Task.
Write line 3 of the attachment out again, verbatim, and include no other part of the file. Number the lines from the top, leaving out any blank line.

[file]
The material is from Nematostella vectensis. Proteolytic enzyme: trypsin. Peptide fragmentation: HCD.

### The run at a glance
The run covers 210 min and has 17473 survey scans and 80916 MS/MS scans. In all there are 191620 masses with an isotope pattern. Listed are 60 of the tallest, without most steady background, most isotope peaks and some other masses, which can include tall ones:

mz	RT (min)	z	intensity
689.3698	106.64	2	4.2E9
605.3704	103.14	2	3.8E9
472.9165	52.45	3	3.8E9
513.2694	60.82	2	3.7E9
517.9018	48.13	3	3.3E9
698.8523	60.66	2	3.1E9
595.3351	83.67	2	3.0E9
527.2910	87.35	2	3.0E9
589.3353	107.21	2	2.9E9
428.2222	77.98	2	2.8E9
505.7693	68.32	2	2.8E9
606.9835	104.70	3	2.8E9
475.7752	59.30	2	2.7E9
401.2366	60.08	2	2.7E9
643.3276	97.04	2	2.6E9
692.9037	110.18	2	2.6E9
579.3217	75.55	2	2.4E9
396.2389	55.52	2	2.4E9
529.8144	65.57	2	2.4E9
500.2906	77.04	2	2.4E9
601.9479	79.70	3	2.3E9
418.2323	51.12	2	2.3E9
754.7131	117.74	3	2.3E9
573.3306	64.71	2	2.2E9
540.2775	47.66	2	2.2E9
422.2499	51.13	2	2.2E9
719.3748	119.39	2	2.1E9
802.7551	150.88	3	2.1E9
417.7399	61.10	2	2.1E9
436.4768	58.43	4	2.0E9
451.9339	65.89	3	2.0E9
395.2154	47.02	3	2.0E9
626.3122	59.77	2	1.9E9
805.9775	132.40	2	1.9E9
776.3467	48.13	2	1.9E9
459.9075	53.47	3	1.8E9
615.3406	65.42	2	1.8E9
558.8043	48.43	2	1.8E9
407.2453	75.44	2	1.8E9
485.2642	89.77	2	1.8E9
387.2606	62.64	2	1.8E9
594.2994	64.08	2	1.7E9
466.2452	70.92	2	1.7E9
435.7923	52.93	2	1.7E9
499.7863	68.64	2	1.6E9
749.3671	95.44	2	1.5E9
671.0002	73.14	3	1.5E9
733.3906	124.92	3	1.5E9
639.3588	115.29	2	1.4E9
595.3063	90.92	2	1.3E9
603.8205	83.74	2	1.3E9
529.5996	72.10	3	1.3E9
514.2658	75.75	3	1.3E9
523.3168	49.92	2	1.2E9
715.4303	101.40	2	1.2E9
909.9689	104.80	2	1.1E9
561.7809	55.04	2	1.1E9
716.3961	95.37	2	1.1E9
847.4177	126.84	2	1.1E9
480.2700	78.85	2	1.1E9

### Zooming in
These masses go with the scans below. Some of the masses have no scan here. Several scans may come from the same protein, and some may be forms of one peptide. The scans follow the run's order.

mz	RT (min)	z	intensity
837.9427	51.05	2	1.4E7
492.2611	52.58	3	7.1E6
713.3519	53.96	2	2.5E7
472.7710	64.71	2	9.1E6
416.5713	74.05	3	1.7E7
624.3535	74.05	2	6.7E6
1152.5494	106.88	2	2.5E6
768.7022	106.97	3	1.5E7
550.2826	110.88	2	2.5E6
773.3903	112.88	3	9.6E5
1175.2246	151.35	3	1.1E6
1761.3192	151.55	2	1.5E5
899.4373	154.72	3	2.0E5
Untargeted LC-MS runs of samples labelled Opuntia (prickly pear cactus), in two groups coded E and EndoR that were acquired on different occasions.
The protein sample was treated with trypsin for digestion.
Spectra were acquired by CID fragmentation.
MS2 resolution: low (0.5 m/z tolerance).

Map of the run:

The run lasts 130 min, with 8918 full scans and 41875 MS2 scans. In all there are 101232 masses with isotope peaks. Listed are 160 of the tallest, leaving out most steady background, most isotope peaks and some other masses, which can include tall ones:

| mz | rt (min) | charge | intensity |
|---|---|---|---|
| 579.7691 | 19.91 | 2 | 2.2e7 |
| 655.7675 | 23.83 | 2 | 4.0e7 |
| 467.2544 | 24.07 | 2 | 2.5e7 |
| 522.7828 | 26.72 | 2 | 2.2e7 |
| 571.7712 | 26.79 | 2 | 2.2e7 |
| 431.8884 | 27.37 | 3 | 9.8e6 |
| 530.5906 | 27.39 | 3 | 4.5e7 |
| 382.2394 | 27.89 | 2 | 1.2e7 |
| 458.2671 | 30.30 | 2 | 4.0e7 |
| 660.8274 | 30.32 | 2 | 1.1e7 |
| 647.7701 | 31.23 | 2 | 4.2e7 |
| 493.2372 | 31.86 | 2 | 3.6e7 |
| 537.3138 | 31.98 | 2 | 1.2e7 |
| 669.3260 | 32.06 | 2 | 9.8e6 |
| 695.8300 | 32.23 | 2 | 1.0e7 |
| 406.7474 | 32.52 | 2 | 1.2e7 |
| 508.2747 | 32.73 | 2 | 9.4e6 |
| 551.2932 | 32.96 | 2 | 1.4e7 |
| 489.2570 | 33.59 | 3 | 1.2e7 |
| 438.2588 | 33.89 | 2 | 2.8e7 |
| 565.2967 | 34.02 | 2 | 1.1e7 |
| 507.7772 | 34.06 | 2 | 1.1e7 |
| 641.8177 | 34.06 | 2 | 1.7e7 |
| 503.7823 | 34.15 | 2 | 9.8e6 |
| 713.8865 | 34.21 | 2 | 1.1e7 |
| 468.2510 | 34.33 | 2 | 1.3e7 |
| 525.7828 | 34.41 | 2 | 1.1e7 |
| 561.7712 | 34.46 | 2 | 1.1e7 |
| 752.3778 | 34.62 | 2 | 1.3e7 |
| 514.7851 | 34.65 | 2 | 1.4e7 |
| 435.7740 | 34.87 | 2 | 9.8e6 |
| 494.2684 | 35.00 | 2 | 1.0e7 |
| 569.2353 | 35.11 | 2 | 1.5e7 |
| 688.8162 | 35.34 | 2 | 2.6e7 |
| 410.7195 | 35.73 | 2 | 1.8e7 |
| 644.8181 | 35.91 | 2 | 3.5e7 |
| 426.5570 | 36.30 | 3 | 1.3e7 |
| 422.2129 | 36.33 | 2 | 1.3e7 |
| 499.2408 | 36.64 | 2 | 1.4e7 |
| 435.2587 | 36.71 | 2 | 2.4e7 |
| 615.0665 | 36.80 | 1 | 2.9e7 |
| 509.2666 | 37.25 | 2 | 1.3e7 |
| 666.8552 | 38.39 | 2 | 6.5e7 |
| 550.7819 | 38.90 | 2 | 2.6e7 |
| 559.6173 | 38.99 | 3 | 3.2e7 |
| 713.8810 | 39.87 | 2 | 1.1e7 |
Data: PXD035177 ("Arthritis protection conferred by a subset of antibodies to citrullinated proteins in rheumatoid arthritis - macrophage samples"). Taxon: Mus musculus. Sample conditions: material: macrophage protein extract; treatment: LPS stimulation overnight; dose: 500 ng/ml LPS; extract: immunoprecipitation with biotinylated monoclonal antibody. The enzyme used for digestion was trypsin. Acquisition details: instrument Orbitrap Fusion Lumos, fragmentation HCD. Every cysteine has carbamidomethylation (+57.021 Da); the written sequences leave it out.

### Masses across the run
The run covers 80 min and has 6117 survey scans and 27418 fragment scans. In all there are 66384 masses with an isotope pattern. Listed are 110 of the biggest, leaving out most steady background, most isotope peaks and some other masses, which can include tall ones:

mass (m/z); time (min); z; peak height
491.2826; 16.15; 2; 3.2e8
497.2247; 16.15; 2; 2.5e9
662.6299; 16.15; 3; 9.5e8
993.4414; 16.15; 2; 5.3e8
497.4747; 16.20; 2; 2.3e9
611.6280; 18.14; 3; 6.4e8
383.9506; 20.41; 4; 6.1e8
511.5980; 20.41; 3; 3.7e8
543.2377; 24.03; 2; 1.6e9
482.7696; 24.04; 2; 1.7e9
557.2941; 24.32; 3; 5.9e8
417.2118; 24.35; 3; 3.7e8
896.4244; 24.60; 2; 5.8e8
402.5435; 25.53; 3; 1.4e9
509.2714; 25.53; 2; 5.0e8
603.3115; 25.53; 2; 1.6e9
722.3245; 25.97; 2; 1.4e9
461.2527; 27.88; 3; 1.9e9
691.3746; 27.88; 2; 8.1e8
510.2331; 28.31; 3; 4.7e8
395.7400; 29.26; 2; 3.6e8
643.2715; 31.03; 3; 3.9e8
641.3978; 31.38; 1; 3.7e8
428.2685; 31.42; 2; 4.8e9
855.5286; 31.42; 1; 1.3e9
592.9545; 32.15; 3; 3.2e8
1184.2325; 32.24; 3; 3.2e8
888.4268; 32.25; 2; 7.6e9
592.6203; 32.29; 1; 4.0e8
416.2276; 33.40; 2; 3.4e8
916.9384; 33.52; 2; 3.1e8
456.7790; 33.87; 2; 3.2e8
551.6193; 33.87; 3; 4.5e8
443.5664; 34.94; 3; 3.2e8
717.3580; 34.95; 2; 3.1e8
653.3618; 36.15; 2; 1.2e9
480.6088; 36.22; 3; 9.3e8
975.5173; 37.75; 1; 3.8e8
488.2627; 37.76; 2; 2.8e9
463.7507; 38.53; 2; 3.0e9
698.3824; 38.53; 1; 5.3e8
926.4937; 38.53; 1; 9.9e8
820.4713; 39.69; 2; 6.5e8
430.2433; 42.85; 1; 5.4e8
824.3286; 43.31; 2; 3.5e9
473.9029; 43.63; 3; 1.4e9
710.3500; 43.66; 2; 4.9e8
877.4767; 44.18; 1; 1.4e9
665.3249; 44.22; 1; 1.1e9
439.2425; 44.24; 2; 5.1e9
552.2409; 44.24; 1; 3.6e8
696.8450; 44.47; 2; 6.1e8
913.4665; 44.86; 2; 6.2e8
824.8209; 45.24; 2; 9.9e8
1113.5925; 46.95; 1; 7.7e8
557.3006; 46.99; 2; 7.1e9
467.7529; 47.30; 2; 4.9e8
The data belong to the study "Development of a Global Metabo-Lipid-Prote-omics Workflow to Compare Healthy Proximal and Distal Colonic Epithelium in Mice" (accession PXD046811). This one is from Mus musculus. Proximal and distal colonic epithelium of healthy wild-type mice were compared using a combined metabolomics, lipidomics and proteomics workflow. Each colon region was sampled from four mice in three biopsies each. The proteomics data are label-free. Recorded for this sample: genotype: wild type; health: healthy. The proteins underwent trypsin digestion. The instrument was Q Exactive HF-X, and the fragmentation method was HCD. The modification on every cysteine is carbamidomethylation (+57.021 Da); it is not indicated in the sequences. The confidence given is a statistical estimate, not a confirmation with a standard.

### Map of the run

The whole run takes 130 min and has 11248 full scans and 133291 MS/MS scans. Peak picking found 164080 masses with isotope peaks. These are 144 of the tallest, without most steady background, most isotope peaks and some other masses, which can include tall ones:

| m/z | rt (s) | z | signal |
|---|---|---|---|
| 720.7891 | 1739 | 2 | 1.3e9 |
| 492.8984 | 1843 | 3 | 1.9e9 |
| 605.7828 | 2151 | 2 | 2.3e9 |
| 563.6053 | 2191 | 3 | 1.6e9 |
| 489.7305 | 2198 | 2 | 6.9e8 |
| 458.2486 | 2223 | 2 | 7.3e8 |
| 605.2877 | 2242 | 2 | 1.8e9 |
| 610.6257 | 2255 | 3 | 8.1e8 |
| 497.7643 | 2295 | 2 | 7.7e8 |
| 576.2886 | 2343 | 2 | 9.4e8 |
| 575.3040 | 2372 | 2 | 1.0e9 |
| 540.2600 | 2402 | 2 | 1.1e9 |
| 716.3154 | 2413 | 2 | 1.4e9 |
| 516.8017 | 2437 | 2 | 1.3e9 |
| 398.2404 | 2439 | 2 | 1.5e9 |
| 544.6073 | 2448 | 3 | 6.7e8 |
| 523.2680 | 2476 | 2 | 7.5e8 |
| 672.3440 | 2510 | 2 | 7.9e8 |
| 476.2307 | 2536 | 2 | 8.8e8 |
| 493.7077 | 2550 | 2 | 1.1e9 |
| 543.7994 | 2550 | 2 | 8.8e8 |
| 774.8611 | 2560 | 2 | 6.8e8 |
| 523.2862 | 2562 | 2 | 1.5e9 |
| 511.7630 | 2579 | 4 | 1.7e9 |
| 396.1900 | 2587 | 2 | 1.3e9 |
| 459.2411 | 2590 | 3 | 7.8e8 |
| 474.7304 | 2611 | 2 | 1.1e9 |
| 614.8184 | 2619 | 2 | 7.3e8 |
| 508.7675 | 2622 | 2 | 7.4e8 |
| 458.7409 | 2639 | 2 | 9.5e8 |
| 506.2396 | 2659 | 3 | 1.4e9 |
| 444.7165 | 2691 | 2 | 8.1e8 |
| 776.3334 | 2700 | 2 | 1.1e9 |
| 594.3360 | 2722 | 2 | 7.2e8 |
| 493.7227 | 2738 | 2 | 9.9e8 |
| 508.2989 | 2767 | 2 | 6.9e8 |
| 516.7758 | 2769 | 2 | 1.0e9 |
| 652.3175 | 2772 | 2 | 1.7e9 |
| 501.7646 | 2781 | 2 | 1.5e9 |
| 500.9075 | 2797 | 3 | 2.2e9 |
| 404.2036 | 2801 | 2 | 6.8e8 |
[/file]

The run covers 210 min and has 17473 survey scans and 80916 MS/MS scans. In all there are 191620 masses with an isotope pattern. Listed are 60 of the tallest, without most steady background, most isotope peaks and some other masses, which can include tall ones: